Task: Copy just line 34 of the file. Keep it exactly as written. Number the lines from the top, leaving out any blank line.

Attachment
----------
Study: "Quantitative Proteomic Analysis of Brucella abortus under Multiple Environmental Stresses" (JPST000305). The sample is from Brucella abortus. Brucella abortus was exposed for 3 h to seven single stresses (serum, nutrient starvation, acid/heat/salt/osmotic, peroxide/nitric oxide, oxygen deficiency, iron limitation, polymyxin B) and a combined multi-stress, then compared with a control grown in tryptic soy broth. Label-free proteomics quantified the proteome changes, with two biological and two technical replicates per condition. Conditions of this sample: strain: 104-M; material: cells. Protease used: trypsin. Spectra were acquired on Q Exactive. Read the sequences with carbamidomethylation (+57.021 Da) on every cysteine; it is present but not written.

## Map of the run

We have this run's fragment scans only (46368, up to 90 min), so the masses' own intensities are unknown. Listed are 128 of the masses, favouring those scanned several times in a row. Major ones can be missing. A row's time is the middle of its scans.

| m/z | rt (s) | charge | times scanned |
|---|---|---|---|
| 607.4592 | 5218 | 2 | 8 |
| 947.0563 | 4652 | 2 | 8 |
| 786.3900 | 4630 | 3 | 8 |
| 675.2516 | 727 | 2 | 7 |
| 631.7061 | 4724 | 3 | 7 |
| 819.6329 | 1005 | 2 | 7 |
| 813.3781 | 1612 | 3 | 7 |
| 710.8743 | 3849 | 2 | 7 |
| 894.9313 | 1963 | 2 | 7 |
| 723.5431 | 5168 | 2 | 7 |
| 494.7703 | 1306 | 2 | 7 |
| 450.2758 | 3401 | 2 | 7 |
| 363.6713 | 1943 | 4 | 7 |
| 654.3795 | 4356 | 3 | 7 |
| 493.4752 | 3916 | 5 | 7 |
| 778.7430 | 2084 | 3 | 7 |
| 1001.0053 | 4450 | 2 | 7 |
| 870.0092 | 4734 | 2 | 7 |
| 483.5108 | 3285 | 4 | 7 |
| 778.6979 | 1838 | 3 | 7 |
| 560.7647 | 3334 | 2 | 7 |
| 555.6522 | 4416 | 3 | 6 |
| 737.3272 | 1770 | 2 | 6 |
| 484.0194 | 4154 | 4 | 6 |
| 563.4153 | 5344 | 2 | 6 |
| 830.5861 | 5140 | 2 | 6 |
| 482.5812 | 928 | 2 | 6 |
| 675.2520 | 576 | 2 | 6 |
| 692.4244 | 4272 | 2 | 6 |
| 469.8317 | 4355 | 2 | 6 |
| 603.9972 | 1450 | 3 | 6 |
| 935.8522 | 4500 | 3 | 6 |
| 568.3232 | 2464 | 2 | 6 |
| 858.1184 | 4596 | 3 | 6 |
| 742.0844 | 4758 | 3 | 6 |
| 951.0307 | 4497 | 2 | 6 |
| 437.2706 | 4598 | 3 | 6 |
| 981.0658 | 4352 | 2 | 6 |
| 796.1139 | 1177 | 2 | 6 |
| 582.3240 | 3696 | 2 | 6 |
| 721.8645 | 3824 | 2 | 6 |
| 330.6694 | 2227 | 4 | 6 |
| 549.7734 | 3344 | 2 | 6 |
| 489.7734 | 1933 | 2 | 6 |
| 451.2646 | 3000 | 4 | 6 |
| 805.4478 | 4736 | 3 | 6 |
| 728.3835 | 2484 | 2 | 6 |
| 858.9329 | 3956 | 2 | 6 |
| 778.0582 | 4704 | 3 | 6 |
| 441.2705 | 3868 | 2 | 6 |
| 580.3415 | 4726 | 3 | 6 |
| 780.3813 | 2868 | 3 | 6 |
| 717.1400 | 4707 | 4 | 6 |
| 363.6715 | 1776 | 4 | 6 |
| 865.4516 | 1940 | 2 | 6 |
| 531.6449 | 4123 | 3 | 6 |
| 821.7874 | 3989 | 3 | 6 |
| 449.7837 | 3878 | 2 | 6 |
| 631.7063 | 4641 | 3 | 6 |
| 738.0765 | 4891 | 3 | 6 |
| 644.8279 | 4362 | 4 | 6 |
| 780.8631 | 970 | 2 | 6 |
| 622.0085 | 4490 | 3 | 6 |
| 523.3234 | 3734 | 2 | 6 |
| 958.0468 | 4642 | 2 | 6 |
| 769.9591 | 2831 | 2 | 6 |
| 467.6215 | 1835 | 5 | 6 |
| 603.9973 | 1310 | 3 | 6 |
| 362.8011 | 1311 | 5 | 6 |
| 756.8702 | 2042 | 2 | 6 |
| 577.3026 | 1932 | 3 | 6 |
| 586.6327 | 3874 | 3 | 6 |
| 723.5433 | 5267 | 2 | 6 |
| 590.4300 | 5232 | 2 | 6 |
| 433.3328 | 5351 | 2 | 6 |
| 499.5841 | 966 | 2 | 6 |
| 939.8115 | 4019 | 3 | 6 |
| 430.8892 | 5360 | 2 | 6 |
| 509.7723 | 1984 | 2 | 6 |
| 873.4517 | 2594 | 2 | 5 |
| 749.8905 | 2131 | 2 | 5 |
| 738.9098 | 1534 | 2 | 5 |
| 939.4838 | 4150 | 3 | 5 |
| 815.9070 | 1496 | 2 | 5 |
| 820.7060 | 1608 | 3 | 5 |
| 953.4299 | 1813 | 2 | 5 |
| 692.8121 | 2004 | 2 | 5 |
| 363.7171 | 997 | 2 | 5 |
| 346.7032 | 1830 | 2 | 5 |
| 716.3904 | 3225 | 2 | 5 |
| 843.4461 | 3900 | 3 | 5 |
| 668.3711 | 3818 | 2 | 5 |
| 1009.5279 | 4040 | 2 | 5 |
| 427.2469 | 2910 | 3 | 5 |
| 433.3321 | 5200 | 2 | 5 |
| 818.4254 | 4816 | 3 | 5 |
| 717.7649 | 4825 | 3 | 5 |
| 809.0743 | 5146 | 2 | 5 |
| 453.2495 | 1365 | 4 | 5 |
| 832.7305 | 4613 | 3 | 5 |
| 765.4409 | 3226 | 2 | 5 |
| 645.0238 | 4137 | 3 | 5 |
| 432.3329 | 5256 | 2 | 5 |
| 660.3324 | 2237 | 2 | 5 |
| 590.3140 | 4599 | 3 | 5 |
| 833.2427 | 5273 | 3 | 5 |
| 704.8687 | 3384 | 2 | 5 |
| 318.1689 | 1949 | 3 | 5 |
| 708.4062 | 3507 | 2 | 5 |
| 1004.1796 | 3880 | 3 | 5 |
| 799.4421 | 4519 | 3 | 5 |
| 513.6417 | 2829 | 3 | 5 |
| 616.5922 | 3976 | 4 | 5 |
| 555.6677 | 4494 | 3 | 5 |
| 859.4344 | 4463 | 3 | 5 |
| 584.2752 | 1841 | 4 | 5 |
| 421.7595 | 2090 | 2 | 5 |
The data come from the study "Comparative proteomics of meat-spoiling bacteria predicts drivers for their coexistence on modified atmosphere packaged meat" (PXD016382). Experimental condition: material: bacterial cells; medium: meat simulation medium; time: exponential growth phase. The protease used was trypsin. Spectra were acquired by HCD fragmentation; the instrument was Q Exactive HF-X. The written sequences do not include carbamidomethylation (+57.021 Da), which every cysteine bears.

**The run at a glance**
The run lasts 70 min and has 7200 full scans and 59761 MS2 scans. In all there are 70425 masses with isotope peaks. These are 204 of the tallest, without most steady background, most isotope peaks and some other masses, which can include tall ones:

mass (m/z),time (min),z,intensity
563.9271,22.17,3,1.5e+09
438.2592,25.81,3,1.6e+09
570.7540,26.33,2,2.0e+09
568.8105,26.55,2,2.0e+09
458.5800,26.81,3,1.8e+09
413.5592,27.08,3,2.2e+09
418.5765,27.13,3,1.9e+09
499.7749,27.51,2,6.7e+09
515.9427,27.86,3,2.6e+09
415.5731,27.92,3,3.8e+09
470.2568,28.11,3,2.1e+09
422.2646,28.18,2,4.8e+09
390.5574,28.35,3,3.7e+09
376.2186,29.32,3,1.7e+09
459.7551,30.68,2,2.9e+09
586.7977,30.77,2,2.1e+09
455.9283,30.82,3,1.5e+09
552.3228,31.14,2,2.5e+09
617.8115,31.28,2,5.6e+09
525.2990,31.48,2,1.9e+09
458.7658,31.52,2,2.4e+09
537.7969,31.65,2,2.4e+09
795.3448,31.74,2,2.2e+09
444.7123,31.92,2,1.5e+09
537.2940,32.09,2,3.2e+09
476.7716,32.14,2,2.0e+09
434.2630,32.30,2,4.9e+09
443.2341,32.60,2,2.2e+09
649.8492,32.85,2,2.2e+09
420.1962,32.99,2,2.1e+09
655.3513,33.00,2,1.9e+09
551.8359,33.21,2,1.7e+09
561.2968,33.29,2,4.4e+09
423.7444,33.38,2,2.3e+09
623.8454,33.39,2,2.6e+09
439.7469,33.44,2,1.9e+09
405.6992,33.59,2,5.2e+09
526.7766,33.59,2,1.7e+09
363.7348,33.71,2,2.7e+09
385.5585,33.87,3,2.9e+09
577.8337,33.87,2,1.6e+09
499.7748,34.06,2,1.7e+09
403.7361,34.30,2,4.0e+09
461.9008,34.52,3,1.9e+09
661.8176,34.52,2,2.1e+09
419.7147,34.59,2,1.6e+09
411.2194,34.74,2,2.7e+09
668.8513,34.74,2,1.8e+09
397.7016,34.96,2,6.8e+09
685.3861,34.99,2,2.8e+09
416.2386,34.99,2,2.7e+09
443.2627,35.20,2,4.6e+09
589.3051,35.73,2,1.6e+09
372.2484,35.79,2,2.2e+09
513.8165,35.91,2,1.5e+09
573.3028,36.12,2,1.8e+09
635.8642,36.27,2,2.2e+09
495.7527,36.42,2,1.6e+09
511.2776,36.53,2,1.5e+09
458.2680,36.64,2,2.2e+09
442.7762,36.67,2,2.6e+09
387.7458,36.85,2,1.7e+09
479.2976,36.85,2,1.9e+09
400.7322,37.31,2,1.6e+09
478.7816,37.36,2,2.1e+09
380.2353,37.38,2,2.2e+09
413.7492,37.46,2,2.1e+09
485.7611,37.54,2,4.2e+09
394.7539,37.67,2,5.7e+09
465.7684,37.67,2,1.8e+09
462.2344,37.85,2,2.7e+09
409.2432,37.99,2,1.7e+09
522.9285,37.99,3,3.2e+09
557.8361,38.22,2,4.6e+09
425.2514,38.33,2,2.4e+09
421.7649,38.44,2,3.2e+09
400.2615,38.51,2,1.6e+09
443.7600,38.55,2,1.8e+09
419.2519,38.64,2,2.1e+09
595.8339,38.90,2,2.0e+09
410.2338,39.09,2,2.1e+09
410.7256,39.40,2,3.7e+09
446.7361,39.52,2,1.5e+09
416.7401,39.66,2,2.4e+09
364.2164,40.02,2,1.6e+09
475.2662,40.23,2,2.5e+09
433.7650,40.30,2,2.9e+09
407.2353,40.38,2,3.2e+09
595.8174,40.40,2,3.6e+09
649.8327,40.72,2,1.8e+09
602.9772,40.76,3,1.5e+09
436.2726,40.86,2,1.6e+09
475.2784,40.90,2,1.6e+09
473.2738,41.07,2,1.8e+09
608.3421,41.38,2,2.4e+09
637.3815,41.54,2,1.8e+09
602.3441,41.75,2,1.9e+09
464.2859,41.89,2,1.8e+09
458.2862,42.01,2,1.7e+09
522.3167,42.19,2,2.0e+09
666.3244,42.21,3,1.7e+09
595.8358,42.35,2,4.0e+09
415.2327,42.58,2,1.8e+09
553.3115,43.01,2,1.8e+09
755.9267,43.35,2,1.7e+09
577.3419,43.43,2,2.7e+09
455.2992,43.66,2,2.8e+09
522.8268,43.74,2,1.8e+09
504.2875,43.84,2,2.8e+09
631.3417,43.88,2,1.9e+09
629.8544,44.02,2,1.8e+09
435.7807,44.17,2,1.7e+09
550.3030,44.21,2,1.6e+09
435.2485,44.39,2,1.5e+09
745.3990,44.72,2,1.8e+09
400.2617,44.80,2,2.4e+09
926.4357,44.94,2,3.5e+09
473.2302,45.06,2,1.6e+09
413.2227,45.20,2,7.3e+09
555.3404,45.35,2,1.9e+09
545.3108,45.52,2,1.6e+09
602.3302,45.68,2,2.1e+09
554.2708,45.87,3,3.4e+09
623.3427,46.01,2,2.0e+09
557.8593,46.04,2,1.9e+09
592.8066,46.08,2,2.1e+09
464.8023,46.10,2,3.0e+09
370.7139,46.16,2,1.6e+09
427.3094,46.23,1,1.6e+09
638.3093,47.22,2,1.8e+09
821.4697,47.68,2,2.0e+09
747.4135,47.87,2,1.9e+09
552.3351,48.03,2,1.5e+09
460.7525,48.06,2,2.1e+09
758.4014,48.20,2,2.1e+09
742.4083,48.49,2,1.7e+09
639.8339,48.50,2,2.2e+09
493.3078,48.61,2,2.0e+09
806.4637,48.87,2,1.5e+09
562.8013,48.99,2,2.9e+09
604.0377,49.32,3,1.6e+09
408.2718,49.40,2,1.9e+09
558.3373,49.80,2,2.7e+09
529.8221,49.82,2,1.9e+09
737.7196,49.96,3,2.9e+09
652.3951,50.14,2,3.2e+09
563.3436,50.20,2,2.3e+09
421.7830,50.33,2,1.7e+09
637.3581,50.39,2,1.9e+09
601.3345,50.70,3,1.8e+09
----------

| 692.4244 | 4272 | 2 | 6 |